Mansfield once again turns sheepish when asked about what seems to be just one more in a series of untruths. "Oh, that was puffery," he says of the talk about a dead woman. "It never happened." So why write it? "Oh, I don't know. That was four years ago. I don't know why I said it. I think it's kind of weird that personal letters like this are actually coming out like this. I think it's bush-league. But I'm not going to defend anything about it. It's not relevant."

Yet five minutes later he's confiding that "sometime we should sit down and talk about this. It makes the Texas Lawyer stuff seem like a walk in the park."

What does add some relevancy to the romance is that the woman from the personals later severely beat Mansfield in the culminating event of their two-year relationship. "She is 6 feet tall and strong," he says. "She beat me so badly my arms were bruised and I had a black eye. After that I said, 'Who needs this?' She thought I was seeing other women. But with rugby, studying for the bar, and her, when did I have time?"

Mansfield's former girlfriend says she blew up when she found out he was seeing other women on the side after she had moved into his house on Beechnut. She also groused that the frugal Mansfield would only take her to dollar movies and once-a-week trips to Barnacle's for seafood, the only food he eats. She claims one of those sideline girlfriends called her and spilled the beans on Mansfield's infidelities, and then Mansfield's ex-wife chimed in from Exeter, New Hampshire, with claims he is a compulsive liar who has not kept up his child support.

"At this point I'm so frustrated with him I attacked him," the woman acknowledges, adding that she'd do it all over again. "I tried to kill him. I beat him up. In the heat of this kind of grief and anger, when I first hit him it felt so good. I hit him on the left side of the head and ear, and hit him hard enough to break my hand. He's yelling and screaming. He kept antagonizing me, so finally he got the ass-whippin' he was after."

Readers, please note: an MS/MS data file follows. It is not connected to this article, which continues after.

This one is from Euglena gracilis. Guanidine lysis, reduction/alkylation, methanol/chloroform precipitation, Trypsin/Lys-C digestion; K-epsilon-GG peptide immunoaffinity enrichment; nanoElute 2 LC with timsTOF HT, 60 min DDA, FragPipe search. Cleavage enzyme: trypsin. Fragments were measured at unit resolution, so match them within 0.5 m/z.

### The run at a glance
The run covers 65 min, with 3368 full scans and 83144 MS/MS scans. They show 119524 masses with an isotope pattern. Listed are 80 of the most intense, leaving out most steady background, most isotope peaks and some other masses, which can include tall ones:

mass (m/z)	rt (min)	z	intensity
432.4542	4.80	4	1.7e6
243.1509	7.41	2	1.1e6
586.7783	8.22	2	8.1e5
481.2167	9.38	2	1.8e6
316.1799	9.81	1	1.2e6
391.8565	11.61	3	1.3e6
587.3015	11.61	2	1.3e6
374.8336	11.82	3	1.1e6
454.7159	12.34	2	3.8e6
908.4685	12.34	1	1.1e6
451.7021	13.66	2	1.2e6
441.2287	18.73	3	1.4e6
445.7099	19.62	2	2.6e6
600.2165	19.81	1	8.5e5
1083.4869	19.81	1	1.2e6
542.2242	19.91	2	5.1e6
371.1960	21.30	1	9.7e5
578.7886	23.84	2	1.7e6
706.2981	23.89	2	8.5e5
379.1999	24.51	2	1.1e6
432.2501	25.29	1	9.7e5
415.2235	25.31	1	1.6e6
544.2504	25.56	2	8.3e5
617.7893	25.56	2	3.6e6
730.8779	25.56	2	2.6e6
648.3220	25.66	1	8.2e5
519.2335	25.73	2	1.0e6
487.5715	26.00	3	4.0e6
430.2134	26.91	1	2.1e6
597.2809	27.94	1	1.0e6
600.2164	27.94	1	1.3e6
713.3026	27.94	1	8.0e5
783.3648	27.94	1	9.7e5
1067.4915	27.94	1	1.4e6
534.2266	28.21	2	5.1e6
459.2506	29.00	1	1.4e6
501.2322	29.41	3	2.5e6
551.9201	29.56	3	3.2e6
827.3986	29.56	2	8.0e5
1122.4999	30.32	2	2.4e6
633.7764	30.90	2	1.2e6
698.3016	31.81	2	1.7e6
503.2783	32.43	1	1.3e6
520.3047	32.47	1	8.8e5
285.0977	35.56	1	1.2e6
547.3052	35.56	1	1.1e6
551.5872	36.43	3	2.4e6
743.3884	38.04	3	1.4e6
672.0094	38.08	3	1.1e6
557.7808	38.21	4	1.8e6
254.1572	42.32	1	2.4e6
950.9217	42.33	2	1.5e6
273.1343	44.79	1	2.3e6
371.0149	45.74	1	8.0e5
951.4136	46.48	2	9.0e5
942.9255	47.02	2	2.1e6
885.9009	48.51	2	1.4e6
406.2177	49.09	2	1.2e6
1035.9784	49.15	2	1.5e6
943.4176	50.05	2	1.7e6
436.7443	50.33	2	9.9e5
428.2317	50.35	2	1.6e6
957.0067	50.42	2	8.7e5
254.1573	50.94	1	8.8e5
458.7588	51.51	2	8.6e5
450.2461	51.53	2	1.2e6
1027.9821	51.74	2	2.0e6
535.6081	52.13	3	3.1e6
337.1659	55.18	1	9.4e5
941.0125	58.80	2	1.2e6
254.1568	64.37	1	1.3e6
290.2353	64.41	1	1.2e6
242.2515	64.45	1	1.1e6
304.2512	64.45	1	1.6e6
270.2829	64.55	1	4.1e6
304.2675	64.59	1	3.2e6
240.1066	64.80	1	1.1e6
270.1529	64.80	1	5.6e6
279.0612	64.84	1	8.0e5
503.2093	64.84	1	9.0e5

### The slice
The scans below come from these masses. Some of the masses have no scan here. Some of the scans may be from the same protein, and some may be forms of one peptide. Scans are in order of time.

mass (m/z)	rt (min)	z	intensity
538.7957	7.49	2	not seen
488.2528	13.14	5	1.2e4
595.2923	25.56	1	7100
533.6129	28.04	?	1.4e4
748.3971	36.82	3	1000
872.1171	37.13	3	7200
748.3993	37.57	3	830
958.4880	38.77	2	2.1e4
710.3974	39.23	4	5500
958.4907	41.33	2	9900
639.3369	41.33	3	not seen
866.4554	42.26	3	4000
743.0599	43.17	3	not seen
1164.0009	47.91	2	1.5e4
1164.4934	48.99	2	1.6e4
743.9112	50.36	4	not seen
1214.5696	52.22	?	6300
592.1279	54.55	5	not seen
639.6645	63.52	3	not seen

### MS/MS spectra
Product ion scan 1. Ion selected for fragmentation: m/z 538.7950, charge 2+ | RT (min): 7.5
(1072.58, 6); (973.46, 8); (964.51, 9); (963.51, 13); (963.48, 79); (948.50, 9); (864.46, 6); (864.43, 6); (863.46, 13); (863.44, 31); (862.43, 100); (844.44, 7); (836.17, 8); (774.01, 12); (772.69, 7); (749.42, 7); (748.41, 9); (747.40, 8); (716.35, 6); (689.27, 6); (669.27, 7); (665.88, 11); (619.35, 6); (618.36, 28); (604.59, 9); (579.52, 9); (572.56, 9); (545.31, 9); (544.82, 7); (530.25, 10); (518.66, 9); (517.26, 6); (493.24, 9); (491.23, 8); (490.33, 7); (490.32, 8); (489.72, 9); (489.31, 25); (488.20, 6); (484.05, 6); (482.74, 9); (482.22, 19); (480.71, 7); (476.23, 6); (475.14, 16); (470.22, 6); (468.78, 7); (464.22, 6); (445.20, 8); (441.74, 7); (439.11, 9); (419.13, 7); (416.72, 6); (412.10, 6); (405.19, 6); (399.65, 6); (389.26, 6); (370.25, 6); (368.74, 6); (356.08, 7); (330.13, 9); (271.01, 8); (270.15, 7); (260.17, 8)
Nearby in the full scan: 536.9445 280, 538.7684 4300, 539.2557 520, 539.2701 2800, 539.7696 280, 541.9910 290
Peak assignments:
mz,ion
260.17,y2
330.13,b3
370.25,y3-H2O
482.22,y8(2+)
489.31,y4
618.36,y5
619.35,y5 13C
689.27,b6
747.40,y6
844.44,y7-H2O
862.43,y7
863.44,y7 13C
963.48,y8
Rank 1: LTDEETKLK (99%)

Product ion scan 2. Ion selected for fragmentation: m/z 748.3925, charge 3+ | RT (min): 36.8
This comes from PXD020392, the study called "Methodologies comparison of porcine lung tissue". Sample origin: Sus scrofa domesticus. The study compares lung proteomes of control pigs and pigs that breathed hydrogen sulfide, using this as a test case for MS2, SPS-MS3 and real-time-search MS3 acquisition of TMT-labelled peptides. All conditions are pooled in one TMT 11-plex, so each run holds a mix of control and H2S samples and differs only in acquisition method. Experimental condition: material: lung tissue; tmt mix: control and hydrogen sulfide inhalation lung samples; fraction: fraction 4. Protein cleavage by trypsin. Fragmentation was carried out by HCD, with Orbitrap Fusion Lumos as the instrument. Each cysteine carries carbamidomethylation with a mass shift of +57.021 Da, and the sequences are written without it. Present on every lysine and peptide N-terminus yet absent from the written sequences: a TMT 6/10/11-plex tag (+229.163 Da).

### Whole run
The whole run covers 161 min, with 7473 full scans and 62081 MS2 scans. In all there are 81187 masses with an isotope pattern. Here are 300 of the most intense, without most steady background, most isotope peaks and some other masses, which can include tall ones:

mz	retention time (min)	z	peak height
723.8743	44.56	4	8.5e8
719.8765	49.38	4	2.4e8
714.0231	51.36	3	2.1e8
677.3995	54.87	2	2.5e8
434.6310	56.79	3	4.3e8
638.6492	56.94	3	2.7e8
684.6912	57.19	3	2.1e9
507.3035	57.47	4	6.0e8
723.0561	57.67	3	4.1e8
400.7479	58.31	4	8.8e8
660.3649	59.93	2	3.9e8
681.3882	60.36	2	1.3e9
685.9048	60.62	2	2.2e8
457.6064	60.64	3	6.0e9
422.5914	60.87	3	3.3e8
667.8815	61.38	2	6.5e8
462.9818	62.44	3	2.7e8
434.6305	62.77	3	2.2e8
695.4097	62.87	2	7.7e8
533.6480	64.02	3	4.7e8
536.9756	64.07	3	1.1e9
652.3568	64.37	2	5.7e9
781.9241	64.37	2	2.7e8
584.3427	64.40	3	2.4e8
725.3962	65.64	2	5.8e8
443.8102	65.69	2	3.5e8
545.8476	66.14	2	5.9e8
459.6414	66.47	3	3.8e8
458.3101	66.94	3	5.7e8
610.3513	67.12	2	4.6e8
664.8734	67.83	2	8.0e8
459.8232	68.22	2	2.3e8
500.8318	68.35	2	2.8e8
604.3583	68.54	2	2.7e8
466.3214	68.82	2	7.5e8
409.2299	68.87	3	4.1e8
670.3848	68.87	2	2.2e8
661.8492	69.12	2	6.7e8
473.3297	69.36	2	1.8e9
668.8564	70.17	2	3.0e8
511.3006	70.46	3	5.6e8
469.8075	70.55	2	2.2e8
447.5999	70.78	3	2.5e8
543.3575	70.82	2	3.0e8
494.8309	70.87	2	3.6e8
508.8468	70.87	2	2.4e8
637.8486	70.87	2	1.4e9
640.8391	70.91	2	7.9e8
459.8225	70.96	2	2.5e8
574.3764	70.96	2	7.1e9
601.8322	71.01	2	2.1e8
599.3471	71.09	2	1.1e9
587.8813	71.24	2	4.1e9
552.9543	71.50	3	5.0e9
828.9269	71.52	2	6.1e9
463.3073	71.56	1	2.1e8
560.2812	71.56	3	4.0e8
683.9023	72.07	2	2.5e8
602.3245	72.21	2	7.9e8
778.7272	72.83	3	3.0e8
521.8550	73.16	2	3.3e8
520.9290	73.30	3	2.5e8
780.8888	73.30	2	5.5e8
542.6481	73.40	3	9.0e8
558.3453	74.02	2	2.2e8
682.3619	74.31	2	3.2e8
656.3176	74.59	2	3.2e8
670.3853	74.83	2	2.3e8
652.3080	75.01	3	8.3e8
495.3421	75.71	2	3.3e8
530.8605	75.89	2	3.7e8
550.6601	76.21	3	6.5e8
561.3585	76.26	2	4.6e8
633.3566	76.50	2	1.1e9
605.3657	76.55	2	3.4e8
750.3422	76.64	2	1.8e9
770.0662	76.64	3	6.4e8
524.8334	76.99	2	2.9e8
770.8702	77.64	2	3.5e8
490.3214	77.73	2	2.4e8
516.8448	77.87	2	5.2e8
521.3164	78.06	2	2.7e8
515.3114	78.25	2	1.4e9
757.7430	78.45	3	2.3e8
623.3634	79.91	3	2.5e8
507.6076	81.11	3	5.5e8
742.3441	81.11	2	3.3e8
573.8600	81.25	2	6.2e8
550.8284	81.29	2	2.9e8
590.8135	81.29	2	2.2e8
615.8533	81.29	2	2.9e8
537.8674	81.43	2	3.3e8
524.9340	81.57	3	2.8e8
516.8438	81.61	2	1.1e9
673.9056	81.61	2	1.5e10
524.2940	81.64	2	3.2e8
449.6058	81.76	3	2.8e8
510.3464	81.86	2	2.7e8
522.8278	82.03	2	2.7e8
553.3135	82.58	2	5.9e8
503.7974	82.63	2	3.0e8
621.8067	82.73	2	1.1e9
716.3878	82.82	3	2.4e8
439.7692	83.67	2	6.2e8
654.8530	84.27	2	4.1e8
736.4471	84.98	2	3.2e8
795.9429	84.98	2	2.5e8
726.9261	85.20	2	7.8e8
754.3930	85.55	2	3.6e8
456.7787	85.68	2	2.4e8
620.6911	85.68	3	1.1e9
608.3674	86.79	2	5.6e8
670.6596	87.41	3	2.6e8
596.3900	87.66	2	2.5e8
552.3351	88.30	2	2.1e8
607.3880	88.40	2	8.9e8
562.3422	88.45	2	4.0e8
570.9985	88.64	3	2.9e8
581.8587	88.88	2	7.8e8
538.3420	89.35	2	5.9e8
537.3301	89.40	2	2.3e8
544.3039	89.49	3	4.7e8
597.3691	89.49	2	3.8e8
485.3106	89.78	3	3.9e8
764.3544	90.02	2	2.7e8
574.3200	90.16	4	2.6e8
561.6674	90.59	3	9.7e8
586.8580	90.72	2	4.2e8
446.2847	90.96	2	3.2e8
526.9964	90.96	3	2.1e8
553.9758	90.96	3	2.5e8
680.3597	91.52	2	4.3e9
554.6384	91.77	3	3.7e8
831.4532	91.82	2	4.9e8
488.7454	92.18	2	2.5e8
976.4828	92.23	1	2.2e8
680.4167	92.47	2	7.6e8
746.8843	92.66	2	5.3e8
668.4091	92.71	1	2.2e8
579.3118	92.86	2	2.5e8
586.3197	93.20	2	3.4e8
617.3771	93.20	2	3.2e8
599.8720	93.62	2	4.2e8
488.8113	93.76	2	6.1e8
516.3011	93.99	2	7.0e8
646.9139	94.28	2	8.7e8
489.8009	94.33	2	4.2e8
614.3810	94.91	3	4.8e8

Later, the woman says, she called the police and had them escort her to Mansfield's home to recover furnishings she owned. "At the end of the relationship he decided he was going to keep my things. That just wasn't going to go," she recalls. "I called the police and asked them to go in with me for his protection. The reason I didn't kill him was I thought, 'I'll just go to jail and he'll just be dead. He won't suffer.'"

Mansfield's final letter to the woman has a decidedly different tone than the first. "Upon advice of counsel I hereby demand that you cease immediately entering onto my property and that you return the garage door opener," he wrote. "Second, I demand that you cease your assaults upon me and your extortion and extortion attempts."

Despite that unpleasant experience, Mansfield didn't swear off the personals. "My feeling is that the personals are a very fine way of meeting people," he explains. "Unfortunately I had one bad apple ... that did necessitate my getting the police involved. I have not heard from the individual since but obviously she has a memory. But that's fine. That's no problem. I've won!"

But according to the ex-girlfriend, the feud isn't over. She's determined to let Texans know that Mansfield isn't fit to sit on the Court of Criminal Appeals.

"I'm on my way," she vows. "I'm sure he knows by now, he's had people tell him, 'She's coming for you, she's coming for you.' He is too dangerous to be allowed to have a powerful position like that."

While Mansfield also wrote to the prospective paramour at the beginning of their affair that he had never smoked or done any drugs, as it turns out that wasn't quite true, either. He was arrested for marijuana possession back in the 1970s and charged with possession with intent to distribute. "I was a junior in college," he explains. "I got popped at Logan Airport with a joint, and they just simply dismissed the charges. Maybe the evidence was bad."

Although Mansfield says the case was dismissed, he displays unexpected candor by admitting he was indeed carrying marijuana. "Yeah, I won't deny it. I was like many other college kids in the early '70s. I did try it. And let me tell you one thing. Since college I have not smoked, inhaled, exhaled or been around it."